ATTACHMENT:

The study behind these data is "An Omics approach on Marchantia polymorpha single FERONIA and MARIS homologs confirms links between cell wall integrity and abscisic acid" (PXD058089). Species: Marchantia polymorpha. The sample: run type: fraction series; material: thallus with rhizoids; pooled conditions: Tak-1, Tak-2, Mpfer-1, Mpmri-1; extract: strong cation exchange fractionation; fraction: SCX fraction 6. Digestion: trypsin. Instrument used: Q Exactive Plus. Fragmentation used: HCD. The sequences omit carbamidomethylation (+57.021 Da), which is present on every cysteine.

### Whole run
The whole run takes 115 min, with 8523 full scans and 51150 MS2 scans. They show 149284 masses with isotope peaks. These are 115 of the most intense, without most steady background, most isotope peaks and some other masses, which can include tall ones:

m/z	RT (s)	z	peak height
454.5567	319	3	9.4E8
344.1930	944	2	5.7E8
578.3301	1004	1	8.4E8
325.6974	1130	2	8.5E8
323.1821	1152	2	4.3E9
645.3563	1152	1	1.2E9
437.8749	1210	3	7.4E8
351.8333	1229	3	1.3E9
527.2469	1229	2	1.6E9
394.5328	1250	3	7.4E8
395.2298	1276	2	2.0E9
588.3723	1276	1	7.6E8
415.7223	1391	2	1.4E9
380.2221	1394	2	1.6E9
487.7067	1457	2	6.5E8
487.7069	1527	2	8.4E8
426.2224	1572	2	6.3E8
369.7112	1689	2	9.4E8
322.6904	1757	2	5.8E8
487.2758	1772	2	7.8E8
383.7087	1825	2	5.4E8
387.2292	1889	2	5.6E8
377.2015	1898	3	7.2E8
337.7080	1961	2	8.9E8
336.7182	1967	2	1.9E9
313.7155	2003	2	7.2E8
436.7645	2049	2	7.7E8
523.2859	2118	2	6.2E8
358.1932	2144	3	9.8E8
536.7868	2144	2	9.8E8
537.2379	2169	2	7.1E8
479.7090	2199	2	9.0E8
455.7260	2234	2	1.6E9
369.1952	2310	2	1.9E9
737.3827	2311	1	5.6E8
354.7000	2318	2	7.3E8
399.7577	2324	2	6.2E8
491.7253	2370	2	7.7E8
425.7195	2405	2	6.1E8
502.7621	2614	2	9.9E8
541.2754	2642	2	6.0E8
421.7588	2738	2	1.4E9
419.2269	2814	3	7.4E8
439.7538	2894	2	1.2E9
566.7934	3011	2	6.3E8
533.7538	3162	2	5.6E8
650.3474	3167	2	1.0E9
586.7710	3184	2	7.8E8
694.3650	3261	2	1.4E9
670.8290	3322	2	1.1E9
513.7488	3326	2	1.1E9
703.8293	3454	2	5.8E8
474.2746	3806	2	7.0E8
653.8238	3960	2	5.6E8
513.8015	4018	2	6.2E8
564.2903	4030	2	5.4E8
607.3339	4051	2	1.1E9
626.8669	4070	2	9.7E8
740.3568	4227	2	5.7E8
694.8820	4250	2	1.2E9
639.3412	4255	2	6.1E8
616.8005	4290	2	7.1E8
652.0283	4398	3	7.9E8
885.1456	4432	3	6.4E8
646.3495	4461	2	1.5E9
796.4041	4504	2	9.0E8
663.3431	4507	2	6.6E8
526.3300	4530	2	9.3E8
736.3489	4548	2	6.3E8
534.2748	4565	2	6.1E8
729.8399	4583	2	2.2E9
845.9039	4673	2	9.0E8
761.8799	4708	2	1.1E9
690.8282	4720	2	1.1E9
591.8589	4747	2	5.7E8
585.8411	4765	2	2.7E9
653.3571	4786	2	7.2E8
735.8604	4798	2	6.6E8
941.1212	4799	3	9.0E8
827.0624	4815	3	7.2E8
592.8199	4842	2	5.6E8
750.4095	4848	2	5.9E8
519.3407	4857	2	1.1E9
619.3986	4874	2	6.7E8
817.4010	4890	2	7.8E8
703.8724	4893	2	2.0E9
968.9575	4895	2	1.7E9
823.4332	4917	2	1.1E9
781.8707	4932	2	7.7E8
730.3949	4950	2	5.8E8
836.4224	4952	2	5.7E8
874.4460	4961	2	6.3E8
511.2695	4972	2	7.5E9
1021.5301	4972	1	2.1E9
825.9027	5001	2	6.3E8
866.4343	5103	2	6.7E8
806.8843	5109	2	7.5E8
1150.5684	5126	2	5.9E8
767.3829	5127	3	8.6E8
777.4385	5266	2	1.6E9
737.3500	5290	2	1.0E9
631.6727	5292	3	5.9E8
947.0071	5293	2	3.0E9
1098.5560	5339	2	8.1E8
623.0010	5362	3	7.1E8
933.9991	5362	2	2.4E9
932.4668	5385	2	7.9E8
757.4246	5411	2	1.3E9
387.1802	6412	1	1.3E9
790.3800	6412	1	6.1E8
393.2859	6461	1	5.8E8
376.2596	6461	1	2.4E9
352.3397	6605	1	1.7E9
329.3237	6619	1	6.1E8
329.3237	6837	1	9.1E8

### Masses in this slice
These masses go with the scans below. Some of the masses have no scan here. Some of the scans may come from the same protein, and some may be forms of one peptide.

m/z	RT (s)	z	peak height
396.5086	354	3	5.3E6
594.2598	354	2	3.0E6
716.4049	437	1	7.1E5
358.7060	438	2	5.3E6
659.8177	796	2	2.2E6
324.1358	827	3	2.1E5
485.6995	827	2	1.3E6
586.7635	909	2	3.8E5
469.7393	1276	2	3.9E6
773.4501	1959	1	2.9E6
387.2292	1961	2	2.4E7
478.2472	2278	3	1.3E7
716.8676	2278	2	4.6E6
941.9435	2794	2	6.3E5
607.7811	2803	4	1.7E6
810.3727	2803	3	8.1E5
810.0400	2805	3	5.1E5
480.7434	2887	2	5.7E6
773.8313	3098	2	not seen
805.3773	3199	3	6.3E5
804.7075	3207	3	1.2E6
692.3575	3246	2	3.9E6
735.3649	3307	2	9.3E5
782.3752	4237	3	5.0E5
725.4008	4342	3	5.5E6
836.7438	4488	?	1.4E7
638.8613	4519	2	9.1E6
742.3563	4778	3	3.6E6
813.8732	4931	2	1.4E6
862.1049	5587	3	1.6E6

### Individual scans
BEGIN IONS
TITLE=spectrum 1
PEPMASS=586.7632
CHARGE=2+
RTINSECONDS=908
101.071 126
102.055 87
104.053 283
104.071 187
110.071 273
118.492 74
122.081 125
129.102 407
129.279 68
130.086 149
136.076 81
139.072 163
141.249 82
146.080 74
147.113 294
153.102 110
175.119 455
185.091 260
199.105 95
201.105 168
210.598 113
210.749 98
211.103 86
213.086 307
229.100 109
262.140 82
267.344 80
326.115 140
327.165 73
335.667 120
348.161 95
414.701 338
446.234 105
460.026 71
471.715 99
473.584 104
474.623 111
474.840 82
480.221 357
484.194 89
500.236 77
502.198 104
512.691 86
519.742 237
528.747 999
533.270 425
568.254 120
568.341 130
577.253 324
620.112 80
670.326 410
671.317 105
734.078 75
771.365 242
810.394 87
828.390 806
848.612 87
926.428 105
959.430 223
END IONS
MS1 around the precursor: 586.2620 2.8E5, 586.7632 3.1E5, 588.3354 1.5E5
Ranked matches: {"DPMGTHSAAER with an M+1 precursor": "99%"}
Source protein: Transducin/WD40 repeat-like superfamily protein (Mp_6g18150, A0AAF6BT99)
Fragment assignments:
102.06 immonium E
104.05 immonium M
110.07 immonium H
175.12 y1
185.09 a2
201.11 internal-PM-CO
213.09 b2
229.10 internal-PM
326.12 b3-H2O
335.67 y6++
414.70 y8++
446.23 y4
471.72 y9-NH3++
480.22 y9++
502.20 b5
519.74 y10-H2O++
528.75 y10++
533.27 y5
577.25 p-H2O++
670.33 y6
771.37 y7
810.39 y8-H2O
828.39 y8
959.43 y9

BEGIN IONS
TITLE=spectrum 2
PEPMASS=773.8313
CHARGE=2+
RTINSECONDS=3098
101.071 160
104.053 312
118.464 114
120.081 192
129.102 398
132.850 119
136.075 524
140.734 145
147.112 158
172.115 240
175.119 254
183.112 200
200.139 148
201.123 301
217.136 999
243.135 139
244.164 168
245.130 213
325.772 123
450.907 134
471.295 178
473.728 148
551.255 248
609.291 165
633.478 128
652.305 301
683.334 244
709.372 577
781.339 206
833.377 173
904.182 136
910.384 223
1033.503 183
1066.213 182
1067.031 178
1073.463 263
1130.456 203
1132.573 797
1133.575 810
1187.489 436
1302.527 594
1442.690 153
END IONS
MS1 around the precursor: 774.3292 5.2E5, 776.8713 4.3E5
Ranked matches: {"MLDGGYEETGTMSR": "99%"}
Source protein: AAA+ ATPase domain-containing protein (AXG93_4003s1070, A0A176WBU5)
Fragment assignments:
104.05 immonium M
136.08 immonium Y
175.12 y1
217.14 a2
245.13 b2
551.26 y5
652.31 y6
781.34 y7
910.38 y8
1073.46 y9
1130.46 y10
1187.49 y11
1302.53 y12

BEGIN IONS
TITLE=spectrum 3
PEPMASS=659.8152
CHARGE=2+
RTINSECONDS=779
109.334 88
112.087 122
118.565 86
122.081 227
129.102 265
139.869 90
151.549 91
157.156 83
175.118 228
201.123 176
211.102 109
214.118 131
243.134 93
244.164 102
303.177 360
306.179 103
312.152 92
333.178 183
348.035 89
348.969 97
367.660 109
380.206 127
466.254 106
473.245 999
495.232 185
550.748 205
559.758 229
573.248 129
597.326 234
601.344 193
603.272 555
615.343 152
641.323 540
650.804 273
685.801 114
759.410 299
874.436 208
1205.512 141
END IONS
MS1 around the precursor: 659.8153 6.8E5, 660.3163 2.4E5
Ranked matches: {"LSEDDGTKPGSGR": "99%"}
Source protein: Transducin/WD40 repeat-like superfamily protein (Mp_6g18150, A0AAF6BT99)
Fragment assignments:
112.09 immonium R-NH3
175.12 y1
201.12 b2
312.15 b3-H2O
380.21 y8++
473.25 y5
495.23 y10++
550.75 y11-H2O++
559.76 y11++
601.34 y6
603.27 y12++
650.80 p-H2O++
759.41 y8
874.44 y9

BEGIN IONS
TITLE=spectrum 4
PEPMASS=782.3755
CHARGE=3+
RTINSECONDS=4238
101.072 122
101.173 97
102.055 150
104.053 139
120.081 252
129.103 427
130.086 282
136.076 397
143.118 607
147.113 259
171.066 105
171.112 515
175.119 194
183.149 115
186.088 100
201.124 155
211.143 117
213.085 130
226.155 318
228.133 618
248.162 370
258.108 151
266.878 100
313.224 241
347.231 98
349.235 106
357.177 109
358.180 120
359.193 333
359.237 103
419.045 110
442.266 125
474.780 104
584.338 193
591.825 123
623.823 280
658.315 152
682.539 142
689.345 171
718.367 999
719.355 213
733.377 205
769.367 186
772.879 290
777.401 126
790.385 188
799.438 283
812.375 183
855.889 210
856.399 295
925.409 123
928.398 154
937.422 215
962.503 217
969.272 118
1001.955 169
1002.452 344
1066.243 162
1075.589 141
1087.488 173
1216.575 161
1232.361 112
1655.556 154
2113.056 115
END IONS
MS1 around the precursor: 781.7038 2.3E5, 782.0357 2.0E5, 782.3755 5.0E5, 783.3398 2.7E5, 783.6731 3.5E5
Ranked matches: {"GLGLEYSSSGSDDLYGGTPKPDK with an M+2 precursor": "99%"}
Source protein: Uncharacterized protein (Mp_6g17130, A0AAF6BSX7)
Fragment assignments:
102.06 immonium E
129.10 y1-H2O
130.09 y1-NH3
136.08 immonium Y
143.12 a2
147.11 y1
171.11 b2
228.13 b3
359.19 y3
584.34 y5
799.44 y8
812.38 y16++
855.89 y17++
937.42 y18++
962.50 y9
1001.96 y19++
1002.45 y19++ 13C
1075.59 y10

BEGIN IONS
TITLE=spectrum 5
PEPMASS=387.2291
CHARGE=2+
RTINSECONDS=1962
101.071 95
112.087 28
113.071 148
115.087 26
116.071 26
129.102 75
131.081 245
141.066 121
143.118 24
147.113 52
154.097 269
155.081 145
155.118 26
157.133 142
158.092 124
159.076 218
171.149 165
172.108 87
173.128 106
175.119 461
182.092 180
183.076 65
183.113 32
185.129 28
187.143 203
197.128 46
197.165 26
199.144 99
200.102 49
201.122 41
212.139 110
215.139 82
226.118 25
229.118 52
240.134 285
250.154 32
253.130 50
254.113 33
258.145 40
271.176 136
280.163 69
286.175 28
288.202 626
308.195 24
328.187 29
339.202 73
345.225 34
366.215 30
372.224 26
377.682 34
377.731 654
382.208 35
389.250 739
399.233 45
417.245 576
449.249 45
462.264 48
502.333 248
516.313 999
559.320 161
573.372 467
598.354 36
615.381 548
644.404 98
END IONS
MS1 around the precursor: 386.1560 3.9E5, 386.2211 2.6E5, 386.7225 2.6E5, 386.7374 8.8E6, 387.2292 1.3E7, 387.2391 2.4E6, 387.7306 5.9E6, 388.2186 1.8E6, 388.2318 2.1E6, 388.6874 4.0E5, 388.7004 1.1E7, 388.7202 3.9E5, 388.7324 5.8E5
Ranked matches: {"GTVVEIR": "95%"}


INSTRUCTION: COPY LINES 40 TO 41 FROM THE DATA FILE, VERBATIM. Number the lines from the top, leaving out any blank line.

354.7000	2318	2	7.3E8
399.7577	2324	2	6.2E8